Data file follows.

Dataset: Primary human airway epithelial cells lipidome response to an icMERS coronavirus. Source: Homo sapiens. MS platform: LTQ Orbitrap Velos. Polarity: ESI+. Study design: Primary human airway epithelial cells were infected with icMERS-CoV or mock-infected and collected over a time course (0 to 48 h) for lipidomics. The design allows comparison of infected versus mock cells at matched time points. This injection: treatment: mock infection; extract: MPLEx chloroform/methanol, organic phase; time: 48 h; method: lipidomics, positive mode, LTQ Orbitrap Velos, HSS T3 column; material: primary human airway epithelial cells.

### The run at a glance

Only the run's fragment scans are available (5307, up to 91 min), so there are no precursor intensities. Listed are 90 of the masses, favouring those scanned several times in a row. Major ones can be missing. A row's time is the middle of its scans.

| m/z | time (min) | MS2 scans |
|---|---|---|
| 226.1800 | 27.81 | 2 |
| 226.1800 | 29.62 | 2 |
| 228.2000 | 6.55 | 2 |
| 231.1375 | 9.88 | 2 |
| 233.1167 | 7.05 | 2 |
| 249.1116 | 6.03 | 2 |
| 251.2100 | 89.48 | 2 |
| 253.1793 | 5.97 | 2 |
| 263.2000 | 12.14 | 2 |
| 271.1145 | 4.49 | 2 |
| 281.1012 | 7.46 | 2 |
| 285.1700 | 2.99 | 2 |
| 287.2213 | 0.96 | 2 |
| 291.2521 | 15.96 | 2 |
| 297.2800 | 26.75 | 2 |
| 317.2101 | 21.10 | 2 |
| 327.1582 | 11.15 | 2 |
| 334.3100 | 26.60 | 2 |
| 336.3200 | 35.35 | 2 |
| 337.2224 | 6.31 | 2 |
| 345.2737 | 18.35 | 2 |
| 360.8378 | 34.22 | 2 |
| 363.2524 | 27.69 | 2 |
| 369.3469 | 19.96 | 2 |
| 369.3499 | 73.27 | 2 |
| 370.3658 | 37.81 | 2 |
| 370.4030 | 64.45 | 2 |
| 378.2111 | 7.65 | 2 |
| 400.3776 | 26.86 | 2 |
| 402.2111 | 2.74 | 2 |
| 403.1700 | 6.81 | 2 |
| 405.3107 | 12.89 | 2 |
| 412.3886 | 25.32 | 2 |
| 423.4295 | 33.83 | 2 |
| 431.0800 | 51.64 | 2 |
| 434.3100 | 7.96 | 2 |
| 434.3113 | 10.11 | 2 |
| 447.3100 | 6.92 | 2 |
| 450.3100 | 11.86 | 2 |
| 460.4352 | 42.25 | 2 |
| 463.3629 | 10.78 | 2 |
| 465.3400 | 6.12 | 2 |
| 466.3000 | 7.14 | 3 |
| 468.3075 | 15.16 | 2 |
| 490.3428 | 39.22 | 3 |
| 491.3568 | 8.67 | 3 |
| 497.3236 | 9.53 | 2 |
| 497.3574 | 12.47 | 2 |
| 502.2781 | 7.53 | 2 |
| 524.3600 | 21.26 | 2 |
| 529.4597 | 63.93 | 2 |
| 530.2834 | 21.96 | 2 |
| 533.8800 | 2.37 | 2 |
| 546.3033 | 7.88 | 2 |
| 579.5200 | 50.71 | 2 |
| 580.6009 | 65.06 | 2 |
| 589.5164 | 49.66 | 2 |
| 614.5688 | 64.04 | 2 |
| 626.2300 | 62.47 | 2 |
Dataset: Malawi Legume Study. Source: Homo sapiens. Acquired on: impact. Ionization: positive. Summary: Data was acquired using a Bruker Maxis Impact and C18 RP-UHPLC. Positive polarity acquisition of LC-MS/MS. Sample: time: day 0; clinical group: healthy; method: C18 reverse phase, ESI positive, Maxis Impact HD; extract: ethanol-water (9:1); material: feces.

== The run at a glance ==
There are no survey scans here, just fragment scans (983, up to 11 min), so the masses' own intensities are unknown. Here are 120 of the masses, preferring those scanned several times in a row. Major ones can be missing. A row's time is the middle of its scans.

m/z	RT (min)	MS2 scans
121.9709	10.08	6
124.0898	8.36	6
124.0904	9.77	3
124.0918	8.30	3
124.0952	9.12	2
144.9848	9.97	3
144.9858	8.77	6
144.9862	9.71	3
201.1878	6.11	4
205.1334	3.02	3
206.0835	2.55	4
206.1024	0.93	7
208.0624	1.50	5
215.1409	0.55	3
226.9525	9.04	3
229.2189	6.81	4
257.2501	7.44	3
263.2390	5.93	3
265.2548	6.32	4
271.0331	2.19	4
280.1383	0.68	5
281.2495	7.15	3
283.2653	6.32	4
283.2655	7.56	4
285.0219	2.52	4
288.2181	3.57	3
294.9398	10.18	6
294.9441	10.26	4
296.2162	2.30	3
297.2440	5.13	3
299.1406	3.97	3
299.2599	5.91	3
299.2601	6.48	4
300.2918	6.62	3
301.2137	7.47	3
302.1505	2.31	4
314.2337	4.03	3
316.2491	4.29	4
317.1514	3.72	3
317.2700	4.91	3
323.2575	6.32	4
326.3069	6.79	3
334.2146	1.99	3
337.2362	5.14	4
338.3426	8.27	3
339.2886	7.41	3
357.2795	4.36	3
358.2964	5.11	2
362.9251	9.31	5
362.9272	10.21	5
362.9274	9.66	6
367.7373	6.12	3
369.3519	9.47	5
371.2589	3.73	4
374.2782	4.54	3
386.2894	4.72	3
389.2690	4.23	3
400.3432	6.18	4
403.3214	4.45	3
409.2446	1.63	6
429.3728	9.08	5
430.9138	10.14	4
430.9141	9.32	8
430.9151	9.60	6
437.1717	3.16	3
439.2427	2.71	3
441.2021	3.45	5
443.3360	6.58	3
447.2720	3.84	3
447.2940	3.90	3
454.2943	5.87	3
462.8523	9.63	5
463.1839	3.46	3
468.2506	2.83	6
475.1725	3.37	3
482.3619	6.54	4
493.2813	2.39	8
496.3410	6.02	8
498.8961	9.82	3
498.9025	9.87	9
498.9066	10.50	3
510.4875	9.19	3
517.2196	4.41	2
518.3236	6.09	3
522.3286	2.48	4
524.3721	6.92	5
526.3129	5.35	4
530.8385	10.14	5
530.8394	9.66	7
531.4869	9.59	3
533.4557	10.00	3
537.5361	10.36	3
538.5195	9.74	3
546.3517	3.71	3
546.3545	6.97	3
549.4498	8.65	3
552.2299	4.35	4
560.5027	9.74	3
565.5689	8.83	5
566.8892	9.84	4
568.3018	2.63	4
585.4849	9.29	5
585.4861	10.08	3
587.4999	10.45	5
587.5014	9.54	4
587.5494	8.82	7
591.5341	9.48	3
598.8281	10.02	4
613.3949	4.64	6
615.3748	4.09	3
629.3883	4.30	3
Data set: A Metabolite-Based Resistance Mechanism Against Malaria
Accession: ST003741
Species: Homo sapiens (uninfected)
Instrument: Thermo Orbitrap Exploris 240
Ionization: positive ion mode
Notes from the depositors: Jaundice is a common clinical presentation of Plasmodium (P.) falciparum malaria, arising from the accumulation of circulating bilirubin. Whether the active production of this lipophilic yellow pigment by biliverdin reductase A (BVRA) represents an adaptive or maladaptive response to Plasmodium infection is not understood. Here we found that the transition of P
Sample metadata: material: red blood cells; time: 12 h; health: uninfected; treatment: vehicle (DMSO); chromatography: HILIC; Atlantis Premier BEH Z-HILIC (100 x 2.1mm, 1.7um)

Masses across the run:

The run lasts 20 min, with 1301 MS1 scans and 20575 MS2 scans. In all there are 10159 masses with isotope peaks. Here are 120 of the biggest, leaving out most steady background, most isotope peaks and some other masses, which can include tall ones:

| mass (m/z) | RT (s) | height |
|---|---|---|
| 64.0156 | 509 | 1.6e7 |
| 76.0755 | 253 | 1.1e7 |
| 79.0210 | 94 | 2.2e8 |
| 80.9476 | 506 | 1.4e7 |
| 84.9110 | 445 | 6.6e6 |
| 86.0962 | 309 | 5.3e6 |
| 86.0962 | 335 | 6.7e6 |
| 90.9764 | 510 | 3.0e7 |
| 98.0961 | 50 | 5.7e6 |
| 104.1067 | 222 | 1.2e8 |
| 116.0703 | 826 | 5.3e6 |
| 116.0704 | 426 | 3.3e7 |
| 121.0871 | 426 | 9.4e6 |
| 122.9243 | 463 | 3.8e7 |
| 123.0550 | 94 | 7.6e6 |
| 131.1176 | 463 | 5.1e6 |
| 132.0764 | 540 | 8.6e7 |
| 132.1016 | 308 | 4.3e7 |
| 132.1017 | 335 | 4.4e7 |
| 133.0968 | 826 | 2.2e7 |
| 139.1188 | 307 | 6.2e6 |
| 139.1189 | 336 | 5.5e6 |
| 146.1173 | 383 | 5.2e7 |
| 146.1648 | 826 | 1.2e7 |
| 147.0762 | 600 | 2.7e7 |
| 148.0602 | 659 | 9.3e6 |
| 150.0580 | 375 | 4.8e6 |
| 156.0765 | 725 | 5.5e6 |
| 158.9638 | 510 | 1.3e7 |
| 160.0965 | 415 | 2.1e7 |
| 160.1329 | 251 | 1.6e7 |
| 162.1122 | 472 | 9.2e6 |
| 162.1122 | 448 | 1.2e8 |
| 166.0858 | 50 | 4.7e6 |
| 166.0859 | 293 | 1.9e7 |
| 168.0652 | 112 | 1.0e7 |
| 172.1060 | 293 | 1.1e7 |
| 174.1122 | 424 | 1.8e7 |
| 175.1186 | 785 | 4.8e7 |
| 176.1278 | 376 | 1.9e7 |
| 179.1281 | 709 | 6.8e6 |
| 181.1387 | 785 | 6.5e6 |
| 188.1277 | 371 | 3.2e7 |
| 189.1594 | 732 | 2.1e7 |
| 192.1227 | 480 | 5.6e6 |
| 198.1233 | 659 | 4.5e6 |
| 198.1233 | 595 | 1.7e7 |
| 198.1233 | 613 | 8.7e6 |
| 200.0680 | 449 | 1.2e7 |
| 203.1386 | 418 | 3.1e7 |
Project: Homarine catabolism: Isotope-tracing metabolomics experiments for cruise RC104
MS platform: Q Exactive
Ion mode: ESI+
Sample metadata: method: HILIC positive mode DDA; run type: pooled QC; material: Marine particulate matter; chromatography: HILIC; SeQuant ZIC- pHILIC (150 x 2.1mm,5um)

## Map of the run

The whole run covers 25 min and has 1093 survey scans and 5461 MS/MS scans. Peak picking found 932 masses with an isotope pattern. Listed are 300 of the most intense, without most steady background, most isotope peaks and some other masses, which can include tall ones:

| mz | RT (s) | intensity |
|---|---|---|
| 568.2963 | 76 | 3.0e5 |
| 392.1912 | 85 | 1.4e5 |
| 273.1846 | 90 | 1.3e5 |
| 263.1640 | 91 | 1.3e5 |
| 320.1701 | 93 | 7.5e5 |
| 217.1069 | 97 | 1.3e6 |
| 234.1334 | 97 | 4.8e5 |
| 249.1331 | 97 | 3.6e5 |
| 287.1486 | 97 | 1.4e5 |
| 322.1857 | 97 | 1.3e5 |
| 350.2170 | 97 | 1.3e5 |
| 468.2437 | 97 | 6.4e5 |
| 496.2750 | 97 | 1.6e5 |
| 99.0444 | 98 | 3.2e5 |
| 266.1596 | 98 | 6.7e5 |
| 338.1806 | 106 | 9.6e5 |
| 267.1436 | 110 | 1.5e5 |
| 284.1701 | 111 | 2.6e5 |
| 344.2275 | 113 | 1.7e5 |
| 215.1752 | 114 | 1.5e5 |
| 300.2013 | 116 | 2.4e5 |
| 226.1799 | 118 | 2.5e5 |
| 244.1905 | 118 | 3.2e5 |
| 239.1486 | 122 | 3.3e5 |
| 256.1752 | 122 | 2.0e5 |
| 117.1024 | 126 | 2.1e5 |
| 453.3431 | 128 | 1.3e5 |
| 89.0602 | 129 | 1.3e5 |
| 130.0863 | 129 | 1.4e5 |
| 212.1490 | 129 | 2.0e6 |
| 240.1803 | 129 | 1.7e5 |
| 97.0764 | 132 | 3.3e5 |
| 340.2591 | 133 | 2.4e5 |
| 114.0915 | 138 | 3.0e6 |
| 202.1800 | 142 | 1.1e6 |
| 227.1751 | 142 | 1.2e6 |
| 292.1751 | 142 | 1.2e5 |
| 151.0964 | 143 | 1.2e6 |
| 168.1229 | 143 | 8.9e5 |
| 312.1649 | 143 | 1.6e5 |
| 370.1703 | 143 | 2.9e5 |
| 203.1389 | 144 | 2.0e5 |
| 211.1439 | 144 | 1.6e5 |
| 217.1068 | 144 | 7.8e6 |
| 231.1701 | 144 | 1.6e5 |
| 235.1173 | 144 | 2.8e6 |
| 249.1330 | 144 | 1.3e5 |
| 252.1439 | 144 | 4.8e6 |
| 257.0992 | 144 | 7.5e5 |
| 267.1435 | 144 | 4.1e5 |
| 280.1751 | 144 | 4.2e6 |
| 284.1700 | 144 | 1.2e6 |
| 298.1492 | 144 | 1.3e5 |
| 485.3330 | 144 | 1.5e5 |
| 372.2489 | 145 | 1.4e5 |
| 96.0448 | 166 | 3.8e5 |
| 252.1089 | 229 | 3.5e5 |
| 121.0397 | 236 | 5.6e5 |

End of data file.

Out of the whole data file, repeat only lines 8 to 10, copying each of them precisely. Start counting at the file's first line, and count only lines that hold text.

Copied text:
| 228.2000 | 6.55 | 2 |
| 231.1375 | 9.88 | 2 |
| 233.1167 | 7.05 | 2 |